Ask the Pharmacist: Managing the aches and pains of arthritis

(BPT) – Arthritis can strike at any age. In fact, of the 50 million Americans suffering from arthritis, two-thirds are under the age of 65. Each year, arthritis accounts for 44 million outpatient visits, over 900,000 hospitalizations and has quickly become the leading cause of disability in the United States, outnumbering activity limitations caused by heart disease, cancer or diabetes. Making the right lifestyle and medication decisions can be the difference between living a healthy, full life and living with a serious disability.

The specially trained pharmacists in the Express Scripts Rheumatoid Arthritis and Inflammatory Disease Therapeutic Resource Center, offered through Accredo, have disease-specific expertise and spend the majority of their time counseling patients with these conditions.

“It’s important to know that arthritis is not one condition, but a complex family of musculoskeletal disorders consisting of more than 100 different diseases,” says Phyllis Crockett, specialist pharmacist at Express Scripts. “Of the arthritis population, 60 percent are women and several types of arthritis are more prevalent in women.”

The most common forms of arthritis are osteoarthritis (OA), rheumatoid arthritis (RA) and juvenile arthritis (JA), which account for about 58 percent of all patients. OA is characterized by a breakdown of joint cartilage and primarily affects elderly patients. RA is characterized by inflammation of the membranes lining the joint. Lastly, JA describes many autoimmune and inflammatory conditions that can affect children ages 16 and younger.

“Managing the disease so that patients can continue to live normal lives is important,” Crockett says. “Each patient is different and so are their treatment plans, but there are a few things everyone can do that can help manage symptoms.”

Crockett offers the following suggestions to help the arthritis population.

* Do not self-medicate: Combining over-the-counter medications with prescription medications can be risky and can cause side effects such as an increase in gastrointestinal irritation or a gastrointestinal bleed. Check with a doctor or specialist pharmacist before adjusting doses or making changes to the medication regimen.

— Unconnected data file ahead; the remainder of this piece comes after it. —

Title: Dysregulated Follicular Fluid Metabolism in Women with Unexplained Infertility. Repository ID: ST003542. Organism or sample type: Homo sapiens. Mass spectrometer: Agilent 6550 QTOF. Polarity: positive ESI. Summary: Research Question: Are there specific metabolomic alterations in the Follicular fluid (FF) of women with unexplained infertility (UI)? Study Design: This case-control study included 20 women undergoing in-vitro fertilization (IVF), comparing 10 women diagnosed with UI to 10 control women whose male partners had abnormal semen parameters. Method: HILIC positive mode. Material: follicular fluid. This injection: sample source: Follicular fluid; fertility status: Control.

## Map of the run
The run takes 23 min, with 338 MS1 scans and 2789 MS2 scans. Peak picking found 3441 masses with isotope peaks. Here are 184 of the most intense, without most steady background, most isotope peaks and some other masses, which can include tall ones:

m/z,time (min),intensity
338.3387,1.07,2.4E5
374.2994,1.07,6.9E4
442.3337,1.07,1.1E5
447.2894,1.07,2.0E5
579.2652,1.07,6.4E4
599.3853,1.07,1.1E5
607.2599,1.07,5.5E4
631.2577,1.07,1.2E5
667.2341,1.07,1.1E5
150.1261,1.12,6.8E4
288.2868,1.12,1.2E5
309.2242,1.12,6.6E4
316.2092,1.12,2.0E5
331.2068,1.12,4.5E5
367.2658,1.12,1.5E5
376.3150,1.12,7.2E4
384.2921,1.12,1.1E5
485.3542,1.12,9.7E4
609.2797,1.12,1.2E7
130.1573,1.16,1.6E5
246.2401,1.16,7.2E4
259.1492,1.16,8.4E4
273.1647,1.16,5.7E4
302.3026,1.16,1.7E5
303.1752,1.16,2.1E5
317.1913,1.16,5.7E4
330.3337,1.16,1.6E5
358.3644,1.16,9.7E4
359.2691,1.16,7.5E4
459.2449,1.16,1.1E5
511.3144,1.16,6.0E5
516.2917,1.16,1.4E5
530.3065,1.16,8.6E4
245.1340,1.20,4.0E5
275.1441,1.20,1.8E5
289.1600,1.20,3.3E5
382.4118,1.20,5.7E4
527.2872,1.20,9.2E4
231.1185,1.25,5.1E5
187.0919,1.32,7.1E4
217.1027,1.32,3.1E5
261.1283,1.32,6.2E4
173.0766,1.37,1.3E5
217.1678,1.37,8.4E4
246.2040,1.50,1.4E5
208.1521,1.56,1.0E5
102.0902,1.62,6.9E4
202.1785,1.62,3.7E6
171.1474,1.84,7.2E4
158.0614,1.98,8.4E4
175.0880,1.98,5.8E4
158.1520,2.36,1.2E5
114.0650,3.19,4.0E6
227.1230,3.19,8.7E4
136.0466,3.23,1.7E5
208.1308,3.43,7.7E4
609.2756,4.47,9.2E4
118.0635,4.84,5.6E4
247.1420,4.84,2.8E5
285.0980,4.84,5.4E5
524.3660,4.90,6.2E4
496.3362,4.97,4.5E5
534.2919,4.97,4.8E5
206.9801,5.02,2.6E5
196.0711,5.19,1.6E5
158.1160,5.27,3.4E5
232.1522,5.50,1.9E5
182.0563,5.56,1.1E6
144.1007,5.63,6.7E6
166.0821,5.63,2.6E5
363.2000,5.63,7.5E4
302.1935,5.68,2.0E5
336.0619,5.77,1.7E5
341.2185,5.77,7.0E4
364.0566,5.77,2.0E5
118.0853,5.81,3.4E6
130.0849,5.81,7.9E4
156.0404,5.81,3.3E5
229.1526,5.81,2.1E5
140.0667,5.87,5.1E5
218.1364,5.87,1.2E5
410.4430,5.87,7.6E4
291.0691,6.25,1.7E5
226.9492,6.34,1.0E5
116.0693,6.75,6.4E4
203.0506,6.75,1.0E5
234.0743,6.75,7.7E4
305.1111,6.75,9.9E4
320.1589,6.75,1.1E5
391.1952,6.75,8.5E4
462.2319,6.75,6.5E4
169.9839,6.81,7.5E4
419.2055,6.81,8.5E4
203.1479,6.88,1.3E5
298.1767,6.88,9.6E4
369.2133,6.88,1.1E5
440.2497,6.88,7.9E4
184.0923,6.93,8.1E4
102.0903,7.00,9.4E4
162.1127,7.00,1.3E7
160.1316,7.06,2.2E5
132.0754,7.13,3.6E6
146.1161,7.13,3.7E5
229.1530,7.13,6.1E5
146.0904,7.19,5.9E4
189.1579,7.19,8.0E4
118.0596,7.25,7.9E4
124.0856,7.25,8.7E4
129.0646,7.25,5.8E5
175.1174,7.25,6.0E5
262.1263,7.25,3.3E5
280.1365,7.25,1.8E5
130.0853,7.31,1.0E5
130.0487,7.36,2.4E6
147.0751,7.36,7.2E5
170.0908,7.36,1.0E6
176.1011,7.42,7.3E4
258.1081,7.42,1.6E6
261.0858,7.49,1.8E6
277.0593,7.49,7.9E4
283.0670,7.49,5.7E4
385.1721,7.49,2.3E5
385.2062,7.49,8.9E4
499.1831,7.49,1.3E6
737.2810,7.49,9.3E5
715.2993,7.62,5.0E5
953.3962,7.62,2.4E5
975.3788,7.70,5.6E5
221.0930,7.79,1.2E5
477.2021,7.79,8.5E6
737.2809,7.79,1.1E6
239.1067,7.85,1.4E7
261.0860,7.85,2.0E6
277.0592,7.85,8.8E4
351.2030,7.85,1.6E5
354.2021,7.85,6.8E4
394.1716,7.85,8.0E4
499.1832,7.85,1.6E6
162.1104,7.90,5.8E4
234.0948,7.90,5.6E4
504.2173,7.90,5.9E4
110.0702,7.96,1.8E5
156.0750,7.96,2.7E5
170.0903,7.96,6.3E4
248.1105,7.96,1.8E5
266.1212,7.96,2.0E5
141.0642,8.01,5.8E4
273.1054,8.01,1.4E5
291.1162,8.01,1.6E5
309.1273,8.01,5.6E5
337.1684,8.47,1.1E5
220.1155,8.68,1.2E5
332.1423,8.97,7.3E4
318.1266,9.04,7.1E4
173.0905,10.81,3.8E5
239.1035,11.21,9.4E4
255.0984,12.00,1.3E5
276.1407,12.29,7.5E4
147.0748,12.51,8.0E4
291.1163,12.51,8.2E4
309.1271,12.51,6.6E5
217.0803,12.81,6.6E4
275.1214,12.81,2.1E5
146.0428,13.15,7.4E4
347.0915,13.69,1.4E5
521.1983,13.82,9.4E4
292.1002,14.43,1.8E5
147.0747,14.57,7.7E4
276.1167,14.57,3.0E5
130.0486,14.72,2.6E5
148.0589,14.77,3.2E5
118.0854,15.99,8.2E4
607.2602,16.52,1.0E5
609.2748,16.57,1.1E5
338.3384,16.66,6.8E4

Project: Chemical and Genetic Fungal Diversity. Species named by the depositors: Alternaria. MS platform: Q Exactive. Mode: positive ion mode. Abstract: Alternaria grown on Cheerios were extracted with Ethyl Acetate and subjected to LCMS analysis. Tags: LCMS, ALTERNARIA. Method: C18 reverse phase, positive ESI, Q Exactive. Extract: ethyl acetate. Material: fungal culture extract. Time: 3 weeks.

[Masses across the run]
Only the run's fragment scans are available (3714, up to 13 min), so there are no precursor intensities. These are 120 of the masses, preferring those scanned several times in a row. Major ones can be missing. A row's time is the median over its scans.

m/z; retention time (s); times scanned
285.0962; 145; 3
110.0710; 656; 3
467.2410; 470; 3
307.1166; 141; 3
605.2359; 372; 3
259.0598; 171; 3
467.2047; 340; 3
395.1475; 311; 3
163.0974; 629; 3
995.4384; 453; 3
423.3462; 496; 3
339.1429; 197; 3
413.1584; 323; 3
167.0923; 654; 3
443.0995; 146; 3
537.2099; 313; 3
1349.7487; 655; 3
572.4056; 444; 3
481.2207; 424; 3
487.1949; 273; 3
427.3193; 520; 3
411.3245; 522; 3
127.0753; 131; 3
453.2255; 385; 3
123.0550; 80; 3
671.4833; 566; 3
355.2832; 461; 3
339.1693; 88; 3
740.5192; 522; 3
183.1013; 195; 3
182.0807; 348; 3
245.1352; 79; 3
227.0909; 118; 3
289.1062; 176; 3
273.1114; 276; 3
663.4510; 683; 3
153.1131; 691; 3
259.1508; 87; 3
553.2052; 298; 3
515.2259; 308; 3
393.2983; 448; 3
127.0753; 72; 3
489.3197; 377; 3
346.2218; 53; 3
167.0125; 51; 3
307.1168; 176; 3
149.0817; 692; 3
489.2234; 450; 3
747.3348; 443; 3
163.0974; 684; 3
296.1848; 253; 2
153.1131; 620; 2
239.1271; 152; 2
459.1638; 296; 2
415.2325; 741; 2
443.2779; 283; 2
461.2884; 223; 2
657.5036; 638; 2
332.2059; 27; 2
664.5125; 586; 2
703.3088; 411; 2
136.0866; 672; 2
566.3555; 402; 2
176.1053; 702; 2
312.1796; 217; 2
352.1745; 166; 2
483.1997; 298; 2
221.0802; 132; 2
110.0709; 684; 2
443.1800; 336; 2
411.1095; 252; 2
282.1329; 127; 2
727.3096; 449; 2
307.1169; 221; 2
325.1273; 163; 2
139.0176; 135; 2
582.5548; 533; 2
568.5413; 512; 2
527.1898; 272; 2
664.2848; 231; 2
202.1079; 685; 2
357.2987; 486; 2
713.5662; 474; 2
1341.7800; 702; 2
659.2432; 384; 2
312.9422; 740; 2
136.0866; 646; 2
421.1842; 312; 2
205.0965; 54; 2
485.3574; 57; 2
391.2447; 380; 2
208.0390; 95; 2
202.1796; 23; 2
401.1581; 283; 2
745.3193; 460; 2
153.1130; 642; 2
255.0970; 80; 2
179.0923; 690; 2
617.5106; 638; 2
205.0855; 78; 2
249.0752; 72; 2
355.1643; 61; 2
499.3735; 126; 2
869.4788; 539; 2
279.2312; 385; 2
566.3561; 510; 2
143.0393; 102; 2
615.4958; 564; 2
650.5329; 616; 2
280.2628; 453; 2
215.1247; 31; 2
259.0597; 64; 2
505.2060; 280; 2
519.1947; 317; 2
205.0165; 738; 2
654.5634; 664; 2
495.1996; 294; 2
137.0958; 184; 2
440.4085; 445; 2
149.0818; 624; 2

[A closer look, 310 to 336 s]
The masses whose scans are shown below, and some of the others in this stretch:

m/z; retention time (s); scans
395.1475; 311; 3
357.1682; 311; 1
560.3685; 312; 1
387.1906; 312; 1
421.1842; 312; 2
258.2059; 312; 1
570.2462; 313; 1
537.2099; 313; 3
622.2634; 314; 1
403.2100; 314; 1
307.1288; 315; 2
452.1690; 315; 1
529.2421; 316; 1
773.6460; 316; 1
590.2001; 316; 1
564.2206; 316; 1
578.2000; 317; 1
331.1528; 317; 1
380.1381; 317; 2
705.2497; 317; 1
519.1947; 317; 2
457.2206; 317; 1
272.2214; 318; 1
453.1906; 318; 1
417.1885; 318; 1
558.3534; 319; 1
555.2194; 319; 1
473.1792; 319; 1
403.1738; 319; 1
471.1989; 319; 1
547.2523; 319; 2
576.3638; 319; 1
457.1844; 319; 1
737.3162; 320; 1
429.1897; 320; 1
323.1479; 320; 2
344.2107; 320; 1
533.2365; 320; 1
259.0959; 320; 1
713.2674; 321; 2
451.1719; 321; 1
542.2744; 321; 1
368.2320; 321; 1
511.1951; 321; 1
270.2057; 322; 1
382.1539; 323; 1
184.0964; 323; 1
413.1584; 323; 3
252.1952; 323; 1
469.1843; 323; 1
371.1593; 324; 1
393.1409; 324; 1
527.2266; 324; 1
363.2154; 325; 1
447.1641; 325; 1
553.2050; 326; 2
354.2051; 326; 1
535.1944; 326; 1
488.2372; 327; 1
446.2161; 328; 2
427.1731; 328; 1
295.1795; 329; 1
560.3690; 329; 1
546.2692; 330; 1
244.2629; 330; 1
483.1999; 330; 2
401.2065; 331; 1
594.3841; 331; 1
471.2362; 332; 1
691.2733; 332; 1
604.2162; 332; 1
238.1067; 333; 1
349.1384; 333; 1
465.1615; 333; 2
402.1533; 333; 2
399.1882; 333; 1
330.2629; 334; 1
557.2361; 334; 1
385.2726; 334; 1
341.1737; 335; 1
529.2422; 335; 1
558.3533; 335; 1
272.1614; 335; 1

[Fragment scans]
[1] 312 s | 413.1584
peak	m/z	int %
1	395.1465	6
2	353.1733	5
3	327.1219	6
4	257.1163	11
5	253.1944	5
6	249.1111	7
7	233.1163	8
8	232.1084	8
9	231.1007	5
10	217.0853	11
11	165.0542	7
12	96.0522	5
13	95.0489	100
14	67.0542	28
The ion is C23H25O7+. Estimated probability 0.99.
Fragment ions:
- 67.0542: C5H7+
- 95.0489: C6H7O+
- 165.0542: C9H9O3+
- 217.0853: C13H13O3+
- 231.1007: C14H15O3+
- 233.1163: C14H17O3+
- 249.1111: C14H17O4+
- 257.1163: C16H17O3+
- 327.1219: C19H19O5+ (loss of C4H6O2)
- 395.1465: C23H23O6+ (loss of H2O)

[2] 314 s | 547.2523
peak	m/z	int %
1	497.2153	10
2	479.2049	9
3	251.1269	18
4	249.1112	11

* Take as directed: For patients who already are on medication to treat the condition, adherence is critical. If patients do not take their medication as prescribed they may be faced with disability or rapid progression of the disease.

* Watch for drug interactions: Some common medications such as acetaminophen can have a drug-drug interaction with arthritis medications. Limit intake and remember that acetaminophen is often a component in common sinus, cough/cold and pain medications. Some foods and beverages can also block the effects of arthritis medications. These include grapefruit, apple and orange juice as well as milk and yogurt. Wait at least four hours after taking medications before ingesting these products. Exact times can vary depending on the disease and the treatment. Check with your healthcare professional if you have any questions.

*Stay active: OA and RA patients particularly can benefit from both endurance and resistance training. Additionally, every pound of weight lost reduces the pressure on each knee by 4 pounds. Maintaining a healthy weight and protecting against joint injury can help prevent OA.

For more information and additional ways to become a more engaged and empowered patient, visit the Express Scripts Healthcare Insights blog at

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